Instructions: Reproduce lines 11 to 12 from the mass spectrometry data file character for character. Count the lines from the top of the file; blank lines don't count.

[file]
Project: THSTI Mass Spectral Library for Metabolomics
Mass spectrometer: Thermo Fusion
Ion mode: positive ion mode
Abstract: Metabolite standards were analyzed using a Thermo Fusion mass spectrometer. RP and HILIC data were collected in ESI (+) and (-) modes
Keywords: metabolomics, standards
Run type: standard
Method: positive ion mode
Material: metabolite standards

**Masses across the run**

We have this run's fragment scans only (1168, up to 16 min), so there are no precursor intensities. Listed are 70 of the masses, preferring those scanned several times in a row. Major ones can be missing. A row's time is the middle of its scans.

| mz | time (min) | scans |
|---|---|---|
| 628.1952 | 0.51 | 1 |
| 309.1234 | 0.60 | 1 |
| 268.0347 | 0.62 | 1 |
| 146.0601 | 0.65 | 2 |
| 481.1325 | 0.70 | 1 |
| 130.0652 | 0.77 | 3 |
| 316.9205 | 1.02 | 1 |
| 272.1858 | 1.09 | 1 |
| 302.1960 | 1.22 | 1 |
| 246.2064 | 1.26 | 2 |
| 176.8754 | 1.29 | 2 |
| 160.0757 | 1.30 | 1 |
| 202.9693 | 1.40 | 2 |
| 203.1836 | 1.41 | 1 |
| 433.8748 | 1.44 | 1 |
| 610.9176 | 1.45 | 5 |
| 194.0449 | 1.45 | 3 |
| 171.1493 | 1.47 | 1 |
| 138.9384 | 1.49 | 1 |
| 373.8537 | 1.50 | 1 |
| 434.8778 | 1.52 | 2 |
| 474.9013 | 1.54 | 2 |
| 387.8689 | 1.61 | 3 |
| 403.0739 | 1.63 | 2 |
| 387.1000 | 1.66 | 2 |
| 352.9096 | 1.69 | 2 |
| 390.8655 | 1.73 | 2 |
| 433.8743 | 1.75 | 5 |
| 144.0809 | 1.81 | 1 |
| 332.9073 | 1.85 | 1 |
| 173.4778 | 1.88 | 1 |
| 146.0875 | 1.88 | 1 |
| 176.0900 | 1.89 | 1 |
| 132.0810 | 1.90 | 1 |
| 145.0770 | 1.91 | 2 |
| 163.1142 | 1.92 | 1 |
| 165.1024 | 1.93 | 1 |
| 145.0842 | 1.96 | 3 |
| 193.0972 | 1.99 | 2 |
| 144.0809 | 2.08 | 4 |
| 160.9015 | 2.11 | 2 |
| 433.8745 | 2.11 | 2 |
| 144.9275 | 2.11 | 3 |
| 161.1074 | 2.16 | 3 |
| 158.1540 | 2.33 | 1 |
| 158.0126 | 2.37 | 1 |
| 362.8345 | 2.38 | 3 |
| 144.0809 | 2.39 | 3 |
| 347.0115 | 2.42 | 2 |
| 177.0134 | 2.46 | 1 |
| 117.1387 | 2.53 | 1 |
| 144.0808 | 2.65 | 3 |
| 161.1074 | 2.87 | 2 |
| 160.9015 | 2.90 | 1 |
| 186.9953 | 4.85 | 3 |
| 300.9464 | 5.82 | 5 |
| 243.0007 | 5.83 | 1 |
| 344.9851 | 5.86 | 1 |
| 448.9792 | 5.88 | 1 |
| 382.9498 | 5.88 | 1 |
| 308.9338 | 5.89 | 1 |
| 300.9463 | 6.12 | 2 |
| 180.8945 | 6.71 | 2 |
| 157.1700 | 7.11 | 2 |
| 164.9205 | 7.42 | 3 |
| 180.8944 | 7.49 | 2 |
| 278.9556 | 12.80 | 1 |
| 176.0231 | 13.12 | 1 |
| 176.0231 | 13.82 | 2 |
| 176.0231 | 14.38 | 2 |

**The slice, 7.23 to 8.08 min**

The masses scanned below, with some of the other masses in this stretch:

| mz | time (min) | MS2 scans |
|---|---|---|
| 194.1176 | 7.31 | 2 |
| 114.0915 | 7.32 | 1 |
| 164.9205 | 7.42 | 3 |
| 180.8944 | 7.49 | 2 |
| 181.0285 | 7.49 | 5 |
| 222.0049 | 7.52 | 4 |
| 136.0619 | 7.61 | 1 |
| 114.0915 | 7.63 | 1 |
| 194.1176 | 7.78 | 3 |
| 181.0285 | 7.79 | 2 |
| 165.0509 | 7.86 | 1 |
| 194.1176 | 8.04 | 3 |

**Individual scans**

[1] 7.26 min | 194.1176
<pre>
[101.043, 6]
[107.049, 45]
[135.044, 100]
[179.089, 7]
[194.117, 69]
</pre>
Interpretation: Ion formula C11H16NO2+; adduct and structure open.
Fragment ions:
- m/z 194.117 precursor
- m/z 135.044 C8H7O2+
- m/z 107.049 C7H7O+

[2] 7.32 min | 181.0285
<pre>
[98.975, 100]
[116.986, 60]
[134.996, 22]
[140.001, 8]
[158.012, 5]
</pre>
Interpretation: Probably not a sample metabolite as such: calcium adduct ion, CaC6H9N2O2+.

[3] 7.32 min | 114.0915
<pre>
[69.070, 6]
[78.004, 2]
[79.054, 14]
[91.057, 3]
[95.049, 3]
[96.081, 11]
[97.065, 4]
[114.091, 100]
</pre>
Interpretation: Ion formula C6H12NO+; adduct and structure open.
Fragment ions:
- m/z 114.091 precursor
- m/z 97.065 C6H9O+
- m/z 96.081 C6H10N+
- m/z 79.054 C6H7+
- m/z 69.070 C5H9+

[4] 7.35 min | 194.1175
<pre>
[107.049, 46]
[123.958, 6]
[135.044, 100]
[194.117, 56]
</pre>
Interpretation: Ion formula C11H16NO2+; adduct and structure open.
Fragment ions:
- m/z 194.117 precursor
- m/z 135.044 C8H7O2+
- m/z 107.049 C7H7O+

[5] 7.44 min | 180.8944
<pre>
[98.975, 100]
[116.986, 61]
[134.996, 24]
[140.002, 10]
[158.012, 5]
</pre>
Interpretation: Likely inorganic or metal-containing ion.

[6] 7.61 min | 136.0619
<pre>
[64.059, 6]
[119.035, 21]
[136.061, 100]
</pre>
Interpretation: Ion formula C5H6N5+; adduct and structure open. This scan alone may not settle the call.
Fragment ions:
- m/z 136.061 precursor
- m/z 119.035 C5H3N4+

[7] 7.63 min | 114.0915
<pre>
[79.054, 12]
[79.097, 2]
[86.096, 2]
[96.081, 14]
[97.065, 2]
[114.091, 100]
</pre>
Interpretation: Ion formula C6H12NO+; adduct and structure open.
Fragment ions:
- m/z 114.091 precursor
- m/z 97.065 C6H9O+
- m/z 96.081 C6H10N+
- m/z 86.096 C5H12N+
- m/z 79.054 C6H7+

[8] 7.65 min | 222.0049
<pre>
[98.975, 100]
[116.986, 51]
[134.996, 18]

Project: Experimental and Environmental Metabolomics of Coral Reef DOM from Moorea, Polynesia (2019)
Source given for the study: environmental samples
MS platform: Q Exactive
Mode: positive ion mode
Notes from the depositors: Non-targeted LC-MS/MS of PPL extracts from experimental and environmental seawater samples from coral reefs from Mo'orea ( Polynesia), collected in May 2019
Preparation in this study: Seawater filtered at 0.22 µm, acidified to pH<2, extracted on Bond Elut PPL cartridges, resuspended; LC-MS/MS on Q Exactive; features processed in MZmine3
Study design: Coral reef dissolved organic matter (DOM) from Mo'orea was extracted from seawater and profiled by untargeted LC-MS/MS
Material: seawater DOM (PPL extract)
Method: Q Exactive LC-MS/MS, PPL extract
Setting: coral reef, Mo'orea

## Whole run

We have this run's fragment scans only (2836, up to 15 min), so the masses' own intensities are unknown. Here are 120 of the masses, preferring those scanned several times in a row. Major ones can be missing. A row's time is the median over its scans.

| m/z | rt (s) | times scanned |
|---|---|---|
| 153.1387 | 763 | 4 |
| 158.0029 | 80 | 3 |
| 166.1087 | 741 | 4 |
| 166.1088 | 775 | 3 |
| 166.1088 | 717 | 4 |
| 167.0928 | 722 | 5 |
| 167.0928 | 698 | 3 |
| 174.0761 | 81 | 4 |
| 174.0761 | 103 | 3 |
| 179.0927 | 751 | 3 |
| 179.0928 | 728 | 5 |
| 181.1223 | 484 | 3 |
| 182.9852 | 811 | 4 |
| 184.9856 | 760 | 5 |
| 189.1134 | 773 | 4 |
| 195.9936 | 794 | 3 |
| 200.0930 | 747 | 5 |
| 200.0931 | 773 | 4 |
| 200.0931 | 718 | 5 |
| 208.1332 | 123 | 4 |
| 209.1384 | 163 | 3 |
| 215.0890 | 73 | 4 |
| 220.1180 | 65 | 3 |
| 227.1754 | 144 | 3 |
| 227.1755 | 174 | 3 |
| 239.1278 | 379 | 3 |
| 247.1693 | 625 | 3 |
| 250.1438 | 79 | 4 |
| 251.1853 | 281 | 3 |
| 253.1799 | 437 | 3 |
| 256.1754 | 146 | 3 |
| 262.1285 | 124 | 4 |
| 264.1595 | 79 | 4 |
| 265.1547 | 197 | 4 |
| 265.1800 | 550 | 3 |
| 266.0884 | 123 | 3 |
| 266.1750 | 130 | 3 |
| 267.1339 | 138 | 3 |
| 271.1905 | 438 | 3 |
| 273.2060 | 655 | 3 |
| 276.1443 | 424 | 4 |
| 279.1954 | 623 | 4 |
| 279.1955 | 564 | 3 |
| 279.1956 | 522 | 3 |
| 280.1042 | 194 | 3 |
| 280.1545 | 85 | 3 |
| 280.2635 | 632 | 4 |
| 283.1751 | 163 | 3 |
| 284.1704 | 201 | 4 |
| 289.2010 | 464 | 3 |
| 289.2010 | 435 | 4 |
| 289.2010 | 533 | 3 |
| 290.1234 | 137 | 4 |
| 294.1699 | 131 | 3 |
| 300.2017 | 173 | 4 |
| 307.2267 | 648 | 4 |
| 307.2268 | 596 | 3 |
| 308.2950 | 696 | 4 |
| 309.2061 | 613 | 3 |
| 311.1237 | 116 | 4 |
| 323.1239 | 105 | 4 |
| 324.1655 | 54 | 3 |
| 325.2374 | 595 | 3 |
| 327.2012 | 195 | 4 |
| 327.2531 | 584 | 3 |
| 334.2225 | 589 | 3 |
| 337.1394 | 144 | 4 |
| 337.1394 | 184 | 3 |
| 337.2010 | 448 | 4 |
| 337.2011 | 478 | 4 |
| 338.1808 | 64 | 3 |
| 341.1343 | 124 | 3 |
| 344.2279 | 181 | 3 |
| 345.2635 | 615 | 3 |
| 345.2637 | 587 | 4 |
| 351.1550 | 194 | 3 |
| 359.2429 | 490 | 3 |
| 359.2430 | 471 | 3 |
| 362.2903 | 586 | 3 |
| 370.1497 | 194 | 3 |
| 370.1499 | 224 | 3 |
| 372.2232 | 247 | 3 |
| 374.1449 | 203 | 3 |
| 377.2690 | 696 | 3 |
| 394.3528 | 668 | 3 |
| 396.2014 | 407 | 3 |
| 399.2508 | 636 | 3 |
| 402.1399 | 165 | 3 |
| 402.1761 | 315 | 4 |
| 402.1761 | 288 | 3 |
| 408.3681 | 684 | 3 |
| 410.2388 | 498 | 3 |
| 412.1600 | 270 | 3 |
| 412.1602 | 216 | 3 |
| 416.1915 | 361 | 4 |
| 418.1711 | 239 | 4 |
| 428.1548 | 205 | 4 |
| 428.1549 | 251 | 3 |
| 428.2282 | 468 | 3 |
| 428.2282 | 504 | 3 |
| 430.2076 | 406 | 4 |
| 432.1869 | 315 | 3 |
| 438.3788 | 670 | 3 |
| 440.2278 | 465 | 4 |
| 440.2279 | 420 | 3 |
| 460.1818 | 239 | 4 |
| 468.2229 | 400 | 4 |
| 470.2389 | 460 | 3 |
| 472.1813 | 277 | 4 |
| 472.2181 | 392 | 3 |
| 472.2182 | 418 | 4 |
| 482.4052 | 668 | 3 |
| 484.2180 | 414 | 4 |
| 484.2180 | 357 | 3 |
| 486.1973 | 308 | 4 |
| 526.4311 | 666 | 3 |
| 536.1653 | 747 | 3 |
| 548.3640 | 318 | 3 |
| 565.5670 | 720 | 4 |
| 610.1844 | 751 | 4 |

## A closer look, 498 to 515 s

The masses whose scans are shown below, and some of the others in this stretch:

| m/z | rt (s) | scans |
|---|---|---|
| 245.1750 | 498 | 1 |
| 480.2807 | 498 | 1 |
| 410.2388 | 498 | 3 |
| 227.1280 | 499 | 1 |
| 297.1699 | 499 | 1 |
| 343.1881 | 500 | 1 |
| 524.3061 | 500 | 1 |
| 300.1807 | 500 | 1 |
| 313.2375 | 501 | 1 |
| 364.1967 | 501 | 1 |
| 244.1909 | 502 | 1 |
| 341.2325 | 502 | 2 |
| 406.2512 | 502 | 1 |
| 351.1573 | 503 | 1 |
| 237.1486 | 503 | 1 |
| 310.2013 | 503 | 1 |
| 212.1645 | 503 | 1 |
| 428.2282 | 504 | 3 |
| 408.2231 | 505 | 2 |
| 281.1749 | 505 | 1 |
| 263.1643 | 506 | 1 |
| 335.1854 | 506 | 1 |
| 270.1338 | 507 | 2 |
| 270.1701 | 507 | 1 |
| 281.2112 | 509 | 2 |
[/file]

| mz | time (min) | scans |
|---|---|---|